Who’s Afraid of Virginia Woof? finds Taylor and Burton at the absolute zenith of their film careers. Taylor, who won the Oscar for Best Actress here, unleashes a performance that no one expected from her. Largely seen as miscast for the role (far too young and pretty for the character’s design, playwright Albee originally wanted Bette Davis), Taylor’s makeup and weight gain aren’t entirely successful in masking her beauty, but she more than covers for that in her near-savage portrayal of Martha, a college wife like you’ve never seen before, alternating from hurt little girl to, as George puts it, a “cyclops,” a “subhuman monster yowling at the door.” She’s a marvel to watch, being far more animated and involved with the script than her usual coolly erotic reserve, letting out the glorious vulgarian that obviously lived within her.
Surpassing her is Burton, who should have won the Oscar that year for his cornered, despondent George (forget that Burton screwed too many studio execs’ wives to ever win an Oscar–who even remembers Paul Scofield’s staid, perfunctory turn in A Man for All Seasons?). Also thought to be miscast (the original Broadway George was played by mild-mannered Arthur Hill, while Albee wanted Henry Fonda for the movie version), Burton has several set pieces, particularly the “bergin” story, that showcase his superlative line readings. Looking particularly seedy and paunchy, with his garishly-lighted pockmarked face and ratty sweater, while saddled with a character who’s variously described as a “simp” and a “bog,” Burton pulls the neat trick of evolving George from near-invisibility at the beginning of the film, to a vicious, repellent (but undeniably dynamic) bully, beaten spiritually but swaggering in his command of an abusive put-down. Verbally and physically assaulting his wife (who more than matches him in both departments, “me too”-ers…), while still drawing on our sympathy, Burton’s George ultimately winds up being something close to a savior for Martha. It is, quite simply, an acting tour de force for both performers.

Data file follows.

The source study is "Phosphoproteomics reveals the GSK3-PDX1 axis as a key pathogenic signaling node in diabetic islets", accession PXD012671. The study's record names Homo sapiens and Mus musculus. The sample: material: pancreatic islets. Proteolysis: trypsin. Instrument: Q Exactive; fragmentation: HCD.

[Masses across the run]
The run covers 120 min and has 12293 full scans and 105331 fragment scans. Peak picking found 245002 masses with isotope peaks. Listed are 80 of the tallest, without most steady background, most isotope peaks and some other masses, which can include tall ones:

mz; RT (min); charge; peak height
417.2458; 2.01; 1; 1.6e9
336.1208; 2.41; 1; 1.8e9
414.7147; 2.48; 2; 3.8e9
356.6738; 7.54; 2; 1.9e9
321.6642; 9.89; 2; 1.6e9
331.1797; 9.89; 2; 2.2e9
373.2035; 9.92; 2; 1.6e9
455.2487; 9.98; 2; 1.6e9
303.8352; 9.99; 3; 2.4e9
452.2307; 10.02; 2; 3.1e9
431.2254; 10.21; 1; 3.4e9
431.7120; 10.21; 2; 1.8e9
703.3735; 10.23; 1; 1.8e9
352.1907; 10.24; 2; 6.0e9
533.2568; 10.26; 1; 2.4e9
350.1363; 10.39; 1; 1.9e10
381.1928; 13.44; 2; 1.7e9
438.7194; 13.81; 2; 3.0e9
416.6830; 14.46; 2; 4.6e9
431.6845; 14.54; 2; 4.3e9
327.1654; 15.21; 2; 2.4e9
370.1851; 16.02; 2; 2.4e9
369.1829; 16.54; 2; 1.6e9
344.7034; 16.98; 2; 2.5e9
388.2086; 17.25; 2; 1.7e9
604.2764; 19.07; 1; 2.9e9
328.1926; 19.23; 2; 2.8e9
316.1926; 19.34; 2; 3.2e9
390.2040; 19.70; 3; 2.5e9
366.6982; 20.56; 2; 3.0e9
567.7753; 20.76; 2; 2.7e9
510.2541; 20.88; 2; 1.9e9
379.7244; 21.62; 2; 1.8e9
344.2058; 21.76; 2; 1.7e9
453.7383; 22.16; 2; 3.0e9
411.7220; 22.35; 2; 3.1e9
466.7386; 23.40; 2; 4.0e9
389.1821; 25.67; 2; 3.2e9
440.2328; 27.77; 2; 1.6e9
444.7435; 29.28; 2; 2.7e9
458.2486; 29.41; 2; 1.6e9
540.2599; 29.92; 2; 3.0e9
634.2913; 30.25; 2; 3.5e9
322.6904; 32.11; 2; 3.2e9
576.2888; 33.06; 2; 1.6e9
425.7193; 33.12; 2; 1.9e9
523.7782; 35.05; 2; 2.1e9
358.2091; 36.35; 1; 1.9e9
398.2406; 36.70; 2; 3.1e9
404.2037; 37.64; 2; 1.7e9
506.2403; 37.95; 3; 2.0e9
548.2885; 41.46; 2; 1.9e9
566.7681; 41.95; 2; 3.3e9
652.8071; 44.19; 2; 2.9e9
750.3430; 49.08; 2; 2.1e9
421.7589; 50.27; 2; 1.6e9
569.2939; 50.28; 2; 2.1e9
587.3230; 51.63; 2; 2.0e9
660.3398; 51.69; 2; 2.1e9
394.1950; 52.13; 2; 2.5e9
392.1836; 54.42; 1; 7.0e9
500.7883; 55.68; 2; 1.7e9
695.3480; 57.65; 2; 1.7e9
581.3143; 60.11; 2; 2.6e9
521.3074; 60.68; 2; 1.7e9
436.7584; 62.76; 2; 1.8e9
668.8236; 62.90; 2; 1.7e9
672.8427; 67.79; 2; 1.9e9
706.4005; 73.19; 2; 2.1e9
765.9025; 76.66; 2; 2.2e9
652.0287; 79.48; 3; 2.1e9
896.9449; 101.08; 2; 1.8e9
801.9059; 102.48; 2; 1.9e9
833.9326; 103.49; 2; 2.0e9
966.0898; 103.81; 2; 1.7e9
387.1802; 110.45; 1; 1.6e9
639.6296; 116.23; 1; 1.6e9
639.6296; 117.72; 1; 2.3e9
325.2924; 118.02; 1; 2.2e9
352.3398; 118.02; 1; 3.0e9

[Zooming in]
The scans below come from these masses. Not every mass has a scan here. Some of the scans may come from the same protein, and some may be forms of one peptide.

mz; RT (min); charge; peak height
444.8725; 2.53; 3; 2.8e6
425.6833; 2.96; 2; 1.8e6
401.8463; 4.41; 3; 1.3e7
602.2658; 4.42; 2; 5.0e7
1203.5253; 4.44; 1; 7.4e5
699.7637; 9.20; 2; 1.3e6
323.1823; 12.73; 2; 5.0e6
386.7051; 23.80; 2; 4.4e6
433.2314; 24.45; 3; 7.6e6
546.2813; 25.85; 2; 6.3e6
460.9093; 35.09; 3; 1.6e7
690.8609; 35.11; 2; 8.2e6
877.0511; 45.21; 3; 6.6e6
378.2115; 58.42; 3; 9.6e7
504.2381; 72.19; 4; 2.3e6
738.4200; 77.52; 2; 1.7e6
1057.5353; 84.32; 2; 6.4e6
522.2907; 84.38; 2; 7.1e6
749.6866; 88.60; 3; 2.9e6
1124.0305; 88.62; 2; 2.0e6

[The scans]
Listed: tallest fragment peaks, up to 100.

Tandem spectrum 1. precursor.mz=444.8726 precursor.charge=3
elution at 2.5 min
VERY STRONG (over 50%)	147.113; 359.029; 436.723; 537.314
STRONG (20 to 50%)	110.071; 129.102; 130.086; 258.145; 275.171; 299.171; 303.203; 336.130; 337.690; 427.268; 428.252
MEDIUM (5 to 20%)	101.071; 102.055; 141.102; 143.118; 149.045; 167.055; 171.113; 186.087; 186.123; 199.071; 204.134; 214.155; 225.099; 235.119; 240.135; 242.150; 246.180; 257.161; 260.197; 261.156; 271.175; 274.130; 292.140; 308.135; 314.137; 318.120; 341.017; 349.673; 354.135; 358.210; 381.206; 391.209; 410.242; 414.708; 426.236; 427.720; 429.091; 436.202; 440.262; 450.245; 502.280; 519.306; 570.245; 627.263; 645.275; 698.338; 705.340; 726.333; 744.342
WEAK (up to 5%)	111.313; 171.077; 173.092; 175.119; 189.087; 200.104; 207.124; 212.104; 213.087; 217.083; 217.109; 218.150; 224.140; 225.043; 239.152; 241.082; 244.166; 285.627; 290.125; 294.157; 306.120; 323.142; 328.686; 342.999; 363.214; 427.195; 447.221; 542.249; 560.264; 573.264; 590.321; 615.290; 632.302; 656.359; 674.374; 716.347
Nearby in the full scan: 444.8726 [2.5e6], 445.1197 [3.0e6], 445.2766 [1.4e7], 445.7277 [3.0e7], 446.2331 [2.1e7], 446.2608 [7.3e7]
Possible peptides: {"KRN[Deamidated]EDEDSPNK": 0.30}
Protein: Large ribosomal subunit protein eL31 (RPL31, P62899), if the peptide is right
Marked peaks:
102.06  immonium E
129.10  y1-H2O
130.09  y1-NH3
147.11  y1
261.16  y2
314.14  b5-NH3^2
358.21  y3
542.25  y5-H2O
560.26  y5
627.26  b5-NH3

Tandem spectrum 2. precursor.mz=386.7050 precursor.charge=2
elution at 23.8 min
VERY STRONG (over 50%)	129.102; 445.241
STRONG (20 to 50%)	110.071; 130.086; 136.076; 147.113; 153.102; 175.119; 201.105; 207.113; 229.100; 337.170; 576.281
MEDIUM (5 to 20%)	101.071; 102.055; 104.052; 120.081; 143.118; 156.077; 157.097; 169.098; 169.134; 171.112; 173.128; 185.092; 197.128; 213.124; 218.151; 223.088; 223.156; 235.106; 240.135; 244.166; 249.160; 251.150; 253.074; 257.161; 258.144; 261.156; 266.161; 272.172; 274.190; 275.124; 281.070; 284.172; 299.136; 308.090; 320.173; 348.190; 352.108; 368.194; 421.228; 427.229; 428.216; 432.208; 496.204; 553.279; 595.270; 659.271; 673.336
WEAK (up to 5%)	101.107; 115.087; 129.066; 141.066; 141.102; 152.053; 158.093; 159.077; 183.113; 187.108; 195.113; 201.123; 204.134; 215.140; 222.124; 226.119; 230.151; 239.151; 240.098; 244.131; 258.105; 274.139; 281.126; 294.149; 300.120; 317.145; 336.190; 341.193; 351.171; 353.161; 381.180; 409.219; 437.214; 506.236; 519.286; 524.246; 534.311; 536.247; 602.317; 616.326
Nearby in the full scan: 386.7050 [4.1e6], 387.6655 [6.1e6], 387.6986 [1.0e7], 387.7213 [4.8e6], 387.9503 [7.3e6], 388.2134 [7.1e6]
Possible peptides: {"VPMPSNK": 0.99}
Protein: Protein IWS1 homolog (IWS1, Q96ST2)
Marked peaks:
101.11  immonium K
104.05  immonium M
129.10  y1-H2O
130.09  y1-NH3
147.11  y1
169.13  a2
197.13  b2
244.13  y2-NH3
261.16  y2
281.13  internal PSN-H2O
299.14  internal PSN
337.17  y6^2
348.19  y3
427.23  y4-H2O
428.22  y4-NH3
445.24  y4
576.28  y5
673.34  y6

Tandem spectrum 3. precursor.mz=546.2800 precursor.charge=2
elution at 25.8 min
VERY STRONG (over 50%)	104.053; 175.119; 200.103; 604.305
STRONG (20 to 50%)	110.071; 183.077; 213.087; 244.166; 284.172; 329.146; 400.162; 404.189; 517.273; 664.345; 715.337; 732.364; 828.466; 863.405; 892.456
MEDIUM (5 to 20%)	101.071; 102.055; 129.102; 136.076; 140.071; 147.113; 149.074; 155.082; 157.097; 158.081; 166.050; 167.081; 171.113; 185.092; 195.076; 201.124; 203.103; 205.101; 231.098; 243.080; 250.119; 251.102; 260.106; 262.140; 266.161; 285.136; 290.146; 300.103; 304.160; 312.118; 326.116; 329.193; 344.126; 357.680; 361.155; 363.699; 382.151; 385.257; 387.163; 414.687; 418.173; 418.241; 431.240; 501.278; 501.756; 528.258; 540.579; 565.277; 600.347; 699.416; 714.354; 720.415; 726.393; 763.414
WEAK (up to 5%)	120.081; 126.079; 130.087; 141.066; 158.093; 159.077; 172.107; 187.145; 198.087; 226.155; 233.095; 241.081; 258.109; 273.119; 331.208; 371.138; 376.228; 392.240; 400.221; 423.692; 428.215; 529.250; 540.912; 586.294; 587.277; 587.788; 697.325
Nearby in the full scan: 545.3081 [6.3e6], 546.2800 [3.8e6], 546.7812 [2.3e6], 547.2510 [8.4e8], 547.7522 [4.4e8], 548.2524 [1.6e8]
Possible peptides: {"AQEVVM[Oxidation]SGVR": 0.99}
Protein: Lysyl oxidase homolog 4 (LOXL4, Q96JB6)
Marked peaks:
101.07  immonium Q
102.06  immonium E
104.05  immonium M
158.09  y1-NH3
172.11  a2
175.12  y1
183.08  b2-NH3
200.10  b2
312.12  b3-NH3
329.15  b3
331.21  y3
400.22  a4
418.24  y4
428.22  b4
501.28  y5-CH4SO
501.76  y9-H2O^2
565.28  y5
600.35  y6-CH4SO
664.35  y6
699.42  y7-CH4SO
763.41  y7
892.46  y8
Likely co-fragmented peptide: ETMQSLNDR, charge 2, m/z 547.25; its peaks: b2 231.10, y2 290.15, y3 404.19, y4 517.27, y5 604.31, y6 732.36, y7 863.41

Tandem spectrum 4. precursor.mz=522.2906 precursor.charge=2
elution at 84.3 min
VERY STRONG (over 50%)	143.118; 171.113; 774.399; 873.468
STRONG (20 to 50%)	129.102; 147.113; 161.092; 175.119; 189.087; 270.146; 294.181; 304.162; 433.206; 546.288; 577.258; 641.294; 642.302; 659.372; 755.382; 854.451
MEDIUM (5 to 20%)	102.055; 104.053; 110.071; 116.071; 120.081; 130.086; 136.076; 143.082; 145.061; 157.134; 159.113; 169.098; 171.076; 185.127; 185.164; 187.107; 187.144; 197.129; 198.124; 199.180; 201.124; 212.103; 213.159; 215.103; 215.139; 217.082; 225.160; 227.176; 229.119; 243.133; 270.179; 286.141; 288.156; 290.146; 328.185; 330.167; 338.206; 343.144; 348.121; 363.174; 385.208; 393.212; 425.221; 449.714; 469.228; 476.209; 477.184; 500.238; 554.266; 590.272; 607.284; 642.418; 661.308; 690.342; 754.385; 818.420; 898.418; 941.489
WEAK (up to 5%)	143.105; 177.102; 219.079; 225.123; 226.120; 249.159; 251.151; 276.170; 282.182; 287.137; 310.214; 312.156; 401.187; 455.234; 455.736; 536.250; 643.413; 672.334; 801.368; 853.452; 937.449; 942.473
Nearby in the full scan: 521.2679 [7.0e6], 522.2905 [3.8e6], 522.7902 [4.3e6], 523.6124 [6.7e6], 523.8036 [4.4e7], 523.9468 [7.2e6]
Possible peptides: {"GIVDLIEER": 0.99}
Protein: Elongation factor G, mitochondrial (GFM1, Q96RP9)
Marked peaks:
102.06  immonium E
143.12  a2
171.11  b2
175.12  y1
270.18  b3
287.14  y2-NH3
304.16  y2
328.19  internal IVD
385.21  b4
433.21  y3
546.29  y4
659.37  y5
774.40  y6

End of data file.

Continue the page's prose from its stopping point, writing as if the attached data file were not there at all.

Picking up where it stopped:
First time helmer Mike Nichols, who at the time of filming was one of Broadway’s most sought-after directors, is a perfect match for the largely stage-bound material. As part of the former comedy team of Nichols and (Elaine) May, Nichols wisely lets the humorous lines from Edward Albee’s play stay humorous; often, it’s a remarkably funny film, with laugh-out-loud lines (“It’s a familiar dance: Monkey Nipples. They both know it.”). By letting the jokes stay hilarious, the horror of the drama becomes even more pronounced; how can these two obviously intelligent, passionate, funny people, be such inhuman monsters to each other? Of course, that’s one of the major points of Who’s Afraid of Virginia Woof?: the damage we do to each other, through unfulfilled hopes, through alcohol, through suspicion, through illusion and fantasy, through love and the lack of it, through simply staying in a marriage to someone, year in and year out.
The ending, which I won’t reveal, is shattering for the first-time viewer, and leaves the audience emotionally spent after the rollercoaster ride of emotions they’ve just endured. Known at the time, I think, more for the sensationalist nature of the language used (there’s a good case to be made that Who’s Afraid of Virginia Woolf?, with its envelope-pushing “goddamns” and “hump the hostess” and “screw, baby,” put the final nail in the restrictive Production Code), rather than for the performances or drama, Who’s Afraid of Virginia Woof? exists now as one of the seminal dramas of the modern screen. And its existence counterbalances every gauche public display the Burtons subsequently perpetrated, every ream of wasted newsprint devoted to their sometimes silly, outsized lives, and every mediocre film they made before and after its production. It is the peak of their collective and individual careers. And they would never recover from it.